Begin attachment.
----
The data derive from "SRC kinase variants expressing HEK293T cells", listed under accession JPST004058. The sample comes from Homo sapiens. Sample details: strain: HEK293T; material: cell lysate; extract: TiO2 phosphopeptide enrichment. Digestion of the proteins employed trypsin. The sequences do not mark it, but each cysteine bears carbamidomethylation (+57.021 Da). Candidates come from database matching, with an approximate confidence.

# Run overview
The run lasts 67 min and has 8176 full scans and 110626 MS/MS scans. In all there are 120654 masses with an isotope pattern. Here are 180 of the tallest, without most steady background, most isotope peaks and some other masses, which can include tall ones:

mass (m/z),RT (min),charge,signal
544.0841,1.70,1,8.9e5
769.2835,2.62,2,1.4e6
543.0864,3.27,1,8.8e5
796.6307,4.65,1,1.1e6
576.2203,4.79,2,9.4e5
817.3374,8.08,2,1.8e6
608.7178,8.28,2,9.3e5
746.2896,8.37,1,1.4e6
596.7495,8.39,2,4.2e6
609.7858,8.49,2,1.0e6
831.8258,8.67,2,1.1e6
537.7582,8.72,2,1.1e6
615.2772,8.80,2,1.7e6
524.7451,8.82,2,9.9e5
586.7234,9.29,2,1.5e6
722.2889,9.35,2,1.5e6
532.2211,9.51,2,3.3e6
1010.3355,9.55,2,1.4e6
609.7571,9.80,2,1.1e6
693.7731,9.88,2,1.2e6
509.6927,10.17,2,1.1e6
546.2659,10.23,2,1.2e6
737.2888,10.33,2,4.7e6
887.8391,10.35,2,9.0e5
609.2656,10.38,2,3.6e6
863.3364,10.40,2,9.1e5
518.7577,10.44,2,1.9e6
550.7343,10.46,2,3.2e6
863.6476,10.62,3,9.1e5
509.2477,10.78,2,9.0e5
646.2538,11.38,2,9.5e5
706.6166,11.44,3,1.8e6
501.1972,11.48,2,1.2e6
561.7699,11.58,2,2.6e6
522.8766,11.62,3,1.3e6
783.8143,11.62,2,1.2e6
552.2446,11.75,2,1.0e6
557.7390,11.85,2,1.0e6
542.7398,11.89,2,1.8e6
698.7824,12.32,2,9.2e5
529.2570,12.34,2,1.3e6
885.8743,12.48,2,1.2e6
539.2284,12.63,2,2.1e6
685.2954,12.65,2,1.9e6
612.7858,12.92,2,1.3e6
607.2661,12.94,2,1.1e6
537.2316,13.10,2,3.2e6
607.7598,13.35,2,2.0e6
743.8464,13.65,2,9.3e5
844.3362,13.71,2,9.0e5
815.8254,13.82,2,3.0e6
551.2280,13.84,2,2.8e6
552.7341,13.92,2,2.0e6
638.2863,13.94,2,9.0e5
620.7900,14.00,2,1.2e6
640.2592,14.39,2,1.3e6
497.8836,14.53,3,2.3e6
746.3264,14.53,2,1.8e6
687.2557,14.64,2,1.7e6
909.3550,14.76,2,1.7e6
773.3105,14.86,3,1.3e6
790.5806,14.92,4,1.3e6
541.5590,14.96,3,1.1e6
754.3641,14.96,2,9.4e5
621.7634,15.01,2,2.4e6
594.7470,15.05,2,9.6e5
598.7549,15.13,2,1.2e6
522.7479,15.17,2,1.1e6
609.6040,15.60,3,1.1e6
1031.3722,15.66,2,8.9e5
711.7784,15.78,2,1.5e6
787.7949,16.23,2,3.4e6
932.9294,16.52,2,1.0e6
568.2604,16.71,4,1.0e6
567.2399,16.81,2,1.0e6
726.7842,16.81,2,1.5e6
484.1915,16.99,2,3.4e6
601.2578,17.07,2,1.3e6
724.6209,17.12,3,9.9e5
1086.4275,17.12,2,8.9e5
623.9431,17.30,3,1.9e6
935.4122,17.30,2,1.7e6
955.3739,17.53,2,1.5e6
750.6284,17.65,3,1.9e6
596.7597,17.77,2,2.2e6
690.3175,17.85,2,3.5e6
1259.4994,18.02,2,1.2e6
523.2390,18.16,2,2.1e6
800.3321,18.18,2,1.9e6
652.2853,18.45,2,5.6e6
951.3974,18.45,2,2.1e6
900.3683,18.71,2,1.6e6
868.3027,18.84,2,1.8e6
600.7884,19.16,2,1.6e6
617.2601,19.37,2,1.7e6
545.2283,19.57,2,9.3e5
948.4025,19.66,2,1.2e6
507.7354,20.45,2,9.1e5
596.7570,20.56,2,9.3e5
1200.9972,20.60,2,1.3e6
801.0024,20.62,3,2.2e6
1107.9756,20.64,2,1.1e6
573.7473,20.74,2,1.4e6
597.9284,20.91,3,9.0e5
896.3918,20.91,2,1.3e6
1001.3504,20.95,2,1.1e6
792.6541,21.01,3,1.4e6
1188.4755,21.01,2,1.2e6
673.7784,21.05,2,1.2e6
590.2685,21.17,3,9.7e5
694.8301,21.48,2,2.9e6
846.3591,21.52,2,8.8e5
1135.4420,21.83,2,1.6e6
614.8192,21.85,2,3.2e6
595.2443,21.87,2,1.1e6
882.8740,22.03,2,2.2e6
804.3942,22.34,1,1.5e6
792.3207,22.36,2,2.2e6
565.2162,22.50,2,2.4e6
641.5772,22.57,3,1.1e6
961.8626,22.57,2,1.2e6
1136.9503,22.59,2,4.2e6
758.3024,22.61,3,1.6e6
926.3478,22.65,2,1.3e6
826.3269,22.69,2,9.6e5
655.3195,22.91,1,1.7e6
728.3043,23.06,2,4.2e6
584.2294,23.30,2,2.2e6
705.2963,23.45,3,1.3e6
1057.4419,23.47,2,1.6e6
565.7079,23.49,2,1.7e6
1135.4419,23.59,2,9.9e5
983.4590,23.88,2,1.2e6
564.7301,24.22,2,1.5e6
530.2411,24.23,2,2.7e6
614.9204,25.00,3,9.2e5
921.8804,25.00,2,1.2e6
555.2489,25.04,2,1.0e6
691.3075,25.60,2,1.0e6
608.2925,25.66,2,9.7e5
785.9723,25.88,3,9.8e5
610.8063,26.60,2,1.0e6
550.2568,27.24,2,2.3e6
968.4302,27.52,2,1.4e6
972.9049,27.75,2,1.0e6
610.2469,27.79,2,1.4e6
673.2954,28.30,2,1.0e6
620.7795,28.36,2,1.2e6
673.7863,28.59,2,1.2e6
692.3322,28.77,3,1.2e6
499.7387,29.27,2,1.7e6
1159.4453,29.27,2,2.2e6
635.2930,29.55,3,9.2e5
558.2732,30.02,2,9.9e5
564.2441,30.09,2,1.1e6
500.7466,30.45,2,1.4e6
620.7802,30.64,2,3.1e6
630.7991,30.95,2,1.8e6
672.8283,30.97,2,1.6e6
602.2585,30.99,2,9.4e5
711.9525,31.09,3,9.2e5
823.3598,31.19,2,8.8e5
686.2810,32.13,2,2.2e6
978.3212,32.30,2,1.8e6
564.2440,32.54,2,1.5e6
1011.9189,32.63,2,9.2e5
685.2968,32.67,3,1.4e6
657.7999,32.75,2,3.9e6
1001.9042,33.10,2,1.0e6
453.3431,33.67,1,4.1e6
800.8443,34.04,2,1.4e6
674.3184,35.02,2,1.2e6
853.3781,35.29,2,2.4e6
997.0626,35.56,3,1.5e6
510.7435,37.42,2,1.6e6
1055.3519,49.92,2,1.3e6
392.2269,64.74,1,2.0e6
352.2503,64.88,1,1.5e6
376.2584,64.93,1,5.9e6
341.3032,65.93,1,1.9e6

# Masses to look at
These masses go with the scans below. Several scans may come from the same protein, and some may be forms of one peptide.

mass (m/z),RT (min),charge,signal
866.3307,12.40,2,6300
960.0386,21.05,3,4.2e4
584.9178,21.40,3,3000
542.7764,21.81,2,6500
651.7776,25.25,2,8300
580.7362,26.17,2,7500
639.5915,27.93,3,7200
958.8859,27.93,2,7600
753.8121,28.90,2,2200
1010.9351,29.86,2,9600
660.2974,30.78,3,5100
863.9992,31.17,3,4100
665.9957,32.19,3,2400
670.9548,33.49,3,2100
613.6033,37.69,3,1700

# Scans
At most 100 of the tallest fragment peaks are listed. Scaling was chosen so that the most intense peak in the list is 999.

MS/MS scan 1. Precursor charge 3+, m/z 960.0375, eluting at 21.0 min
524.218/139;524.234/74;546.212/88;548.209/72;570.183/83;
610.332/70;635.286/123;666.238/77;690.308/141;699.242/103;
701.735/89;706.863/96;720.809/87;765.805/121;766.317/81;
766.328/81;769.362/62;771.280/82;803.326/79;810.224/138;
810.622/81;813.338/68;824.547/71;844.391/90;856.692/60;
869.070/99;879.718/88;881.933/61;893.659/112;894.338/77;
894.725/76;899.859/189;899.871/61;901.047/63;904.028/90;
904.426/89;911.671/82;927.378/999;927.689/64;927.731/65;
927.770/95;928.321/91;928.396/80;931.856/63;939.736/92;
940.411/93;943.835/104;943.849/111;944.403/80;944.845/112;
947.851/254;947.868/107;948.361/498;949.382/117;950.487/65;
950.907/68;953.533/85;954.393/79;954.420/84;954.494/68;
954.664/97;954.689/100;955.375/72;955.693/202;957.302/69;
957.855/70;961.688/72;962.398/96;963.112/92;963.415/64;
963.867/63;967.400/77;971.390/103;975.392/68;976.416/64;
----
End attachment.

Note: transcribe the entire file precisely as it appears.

The data derive from "SRC kinase variants expressing HEK293T cells", listed under accession JPST004058. The sample comes from Homo sapiens. Sample details: strain: HEK293T; material: cell lysate; extract: TiO2 phosphopeptide enrichment. Digestion of the proteins employed trypsin. The sequences do not mark it, but each cysteine bears carbamidomethylation (+57.021 Da). Candidates come from database matching, with an approximate confidence.

# Run overview
The run lasts 67 min and has 8176 full scans and 110626 MS/MS scans. In all there are 120654 masses with an isotope pattern. Here are 180 of the tallest, without most steady background, most isotope peaks and some other masses, which can include tall ones:

mass (m/z),RT (min),charge,signal
544.0841,1.70,1,8.9e5
769.2835,2.62,2,1.4e6
543.0864,3.27,1,8.8e5
796.6307,4.65,1,1.1e6
576.2203,4.79,2,9.4e5
817.3374,8.08,2,1.8e6
608.7178,8.28,2,9.3e5
746.2896,8.37,1,1.4e6
596.7495,8.39,2,4.2e6
609.7858,8.49,2,1.0e6
831.8258,8.67,2,1.1e6
537.7582,8.72,2,1.1e6
615.2772,8.80,2,1.7e6
524.7451,8.82,2,9.9e5
586.7234,9.29,2,1.5e6
722.2889,9.35,2,1.5e6
532.2211,9.51,2,3.3e6
1010.3355,9.55,2,1.4e6
609.7571,9.80,2,1.1e6
693.7731,9.88,2,1.2e6
509.6927,10.17,2,1.1e6
546.2659,10.23,2,1.2e6
737.2888,10.33,2,4.7e6
887.8391,10.35,2,9.0e5
609.2656,10.38,2,3.6e6
863.3364,10.40,2,9.1e5
518.7577,10.44,2,1.9e6
550.7343,10.46,2,3.2e6
863.6476,10.62,3,9.1e5
509.2477,10.78,2,9.0e5
646.2538,11.38,2,9.5e5
706.6166,11.44,3,1.8e6
501.1972,11.48,2,1.2e6
561.7699,11.58,2,2.6e6
522.8766,11.62,3,1.3e6
783.8143,11.62,2,1.2e6
552.2446,11.75,2,1.0e6
557.7390,11.85,2,1.0e6
542.7398,11.89,2,1.8e6
698.7824,12.32,2,9.2e5
529.2570,12.34,2,1.3e6
885.8743,12.48,2,1.2e6
539.2284,12.63,2,2.1e6
685.2954,12.65,2,1.9e6
612.7858,12.92,2,1.3e6
607.2661,12.94,2,1.1e6
537.2316,13.10,2,3.2e6
607.7598,13.35,2,2.0e6
743.8464,13.65,2,9.3e5
844.3362,13.71,2,9.0e5
815.8254,13.82,2,3.0e6
551.2280,13.84,2,2.8e6
552.7341,13.92,2,2.0e6
638.2863,13.94,2,9.0e5
620.7900,14.00,2,1.2e6
640.2592,14.39,2,1.3e6
497.8836,14.53,3,2.3e6
746.3264,14.53,2,1.8e6
687.2557,14.64,2,1.7e6
909.3550,14.76,2,1.7e6
773.3105,14.86,3,1.3e6
790.5806,14.92,4,1.3e6
541.5590,14.96,3,1.1e6
754.3641,14.96,2,9.4e5
621.7634,15.01,2,2.4e6
594.7470,15.05,2,9.6e5
598.7549,15.13,2,1.2e6
522.7479,15.17,2,1.1e6
609.6040,15.60,3,1.1e6
1031.3722,15.66,2,8.9e5
711.7784,15.78,2,1.5e6
787.7949,16.23,2,3.4e6
932.9294,16.52,2,1.0e6
568.2604,16.71,4,1.0e6
567.2399,16.81,2,1.0e6
726.7842,16.81,2,1.5e6
484.1915,16.99,2,3.4e6
601.2578,17.07,2,1.3e6
724.6209,17.12,3,9.9e5
1086.4275,17.12,2,8.9e5
623.9431,17.30,3,1.9e6
935.4122,17.30,2,1.7e6
955.3739,17.53,2,1.5e6
750.6284,17.65,3,1.9e6
596.7597,17.77,2,2.2e6
690.3175,17.85,2,3.5e6
1259.4994,18.02,2,1.2e6
523.2390,18.16,2,2.1e6
800.3321,18.18,2,1.9e6
652.2853,18.45,2,5.6e6
951.3974,18.45,2,2.1e6
900.3683,18.71,2,1.6e6
868.3027,18.84,2,1.8e6
600.7884,19.16,2,1.6e6
617.2601,19.37,2,1.7e6
545.2283,19.57,2,9.3e5
948.4025,19.66,2,1.2e6
507.7354,20.45,2,9.1e5
596.7570,20.56,2,9.3e5
1200.9972,20.60,2,1.3e6
801.0024,20.62,3,2.2e6
1107.9756,20.64,2,1.1e6
573.7473,20.74,2,1.4e6
597.9284,20.91,3,9.0e5
896.3918,20.91,2,1.3e6
1001.3504,20.95,2,1.1e6
792.6541,21.01,3,1.4e6
1188.4755,21.01,2,1.2e6
673.7784,21.05,2,1.2e6
590.2685,21.17,3,9.7e5
694.8301,21.48,2,2.9e6
846.3591,21.52,2,8.8e5
1135.4420,21.83,2,1.6e6
614.8192,21.85,2,3.2e6
595.2443,21.87,2,1.1e6
882.8740,22.03,2,2.2e6
804.3942,22.34,1,1.5e6
792.3207,22.36,2,2.2e6
565.2162,22.50,2,2.4e6
641.5772,22.57,3,1.1e6
961.8626,22.57,2,1.2e6
1136.9503,22.59,2,4.2e6
758.3024,22.61,3,1.6e6
926.3478,22.65,2,1.3e6
826.3269,22.69,2,9.6e5
655.3195,22.91,1,1.7e6
728.3043,23.06,2,4.2e6
584.2294,23.30,2,2.2e6
705.2963,23.45,3,1.3e6
1057.4419,23.47,2,1.6e6
565.7079,23.49,2,1.7e6
1135.4419,23.59,2,9.9e5
983.4590,23.88,2,1.2e6
564.7301,24.22,2,1.5e6
530.2411,24.23,2,2.7e6
614.9204,25.00,3,9.2e5
921.8804,25.00,2,1.2e6
555.2489,25.04,2,1.0e6
691.3075,25.60,2,1.0e6
608.2925,25.66,2,9.7e5
785.9723,25.88,3,9.8e5
610.8063,26.60,2,1.0e6
550.2568,27.24,2,2.3e6
968.4302,27.52,2,1.4e6
972.9049,27.75,2,1.0e6
610.2469,27.79,2,1.4e6
673.2954,28.30,2,1.0e6
620.7795,28.36,2,1.2e6
673.7863,28.59,2,1.2e6
692.3322,28.77,3,1.2e6
499.7387,29.27,2,1.7e6
1159.4453,29.27,2,2.2e6
635.2930,29.55,3,9.2e5
558.2732,30.02,2,9.9e5
564.2441,30.09,2,1.1e6
500.7466,30.45,2,1.4e6
620.7802,30.64,2,3.1e6
630.7991,30.95,2,1.8e6
672.8283,30.97,2,1.6e6
602.2585,30.99,2,9.4e5
711.9525,31.09,3,9.2e5
823.3598,31.19,2,8.8e5
686.2810,32.13,2,2.2e6
978.3212,32.30,2,1.8e6
564.2440,32.54,2,1.5e6
1011.9189,32.63,2,9.2e5
685.2968,32.67,3,1.4e6
657.7999,32.75,2,3.9e6
1001.9042,33.10,2,1.0e6
453.3431,33.67,1,4.1e6
800.8443,34.04,2,1.4e6
674.3184,35.02,2,1.2e6
853.3781,35.29,2,2.4e6
997.0626,35.56,3,1.5e6
510.7435,37.42,2,1.6e6
1055.3519,49.92,2,1.3e6
392.2269,64.74,1,2.0e6
352.2503,64.88,1,1.5e6
376.2584,64.93,1,5.9e6
341.3032,65.93,1,1.9e6

# Masses to look at
These masses go with the scans below. Several scans may come from the same protein, and some may be forms of one peptide.

mass (m/z),RT (min),charge,signal
866.3307,12.40,2,6300
960.0386,21.05,3,4.2e4
584.9178,21.40,3,3000
542.7764,21.81,2,6500
651.7776,25.25,2,8300
580.7362,26.17,2,7500
639.5915,27.93,3,7200
958.8859,27.93,2,7600
753.8121,28.90,2,2200
1010.9351,29.86,2,9600
660.2974,30.78,3,5100
863.9992,31.17,3,4100
665.9957,32.19,3,2400
670.9548,33.49,3,2100
613.6033,37.69,3,1700

# Scans
At most 100 of the tallest fragment peaks are listed. Scaling was chosen so that the most intense peak in the list is 999.

MS/MS scan 1. Precursor charge 3+, m/z 960.0375, eluting at 21.0 min
524.218/139;524.234/74;546.212/88;548.209/72;570.183/83;
610.332/70;635.286/123;666.238/77;690.308/141;699.242/103;
701.735/89;706.863/96;720.809/87;765.805/121;766.317/81;
766.328/81;769.362/62;771.280/82;803.326/79;810.224/138;
810.622/81;813.338/68;824.547/71;844.391/90;856.692/60;
869.070/99;879.718/88;881.933/61;893.659/112;894.338/77;
894.725/76;899.859/189;899.871/61;901.047/63;904.028/90;
904.426/89;911.671/82;927.378/999;927.689/64;927.731/65;
927.770/95;928.321/91;928.396/80;931.856/63;939.736/92;
940.411/93;943.835/104;943.849/111;944.403/80;944.845/112;
947.851/254;947.868/107;948.361/498;949.382/117;950.487/65;
950.907/68;953.533/85;954.393/79;954.420/84;954.494/68;
954.664/97;954.689/100;955.375/72;955.693/202;957.302/69;
957.855/70;961.688/72;962.398/96;963.112/92;963.415/64;
963.867/63;967.400/77;971.390/103;975.392/68;976.416/64;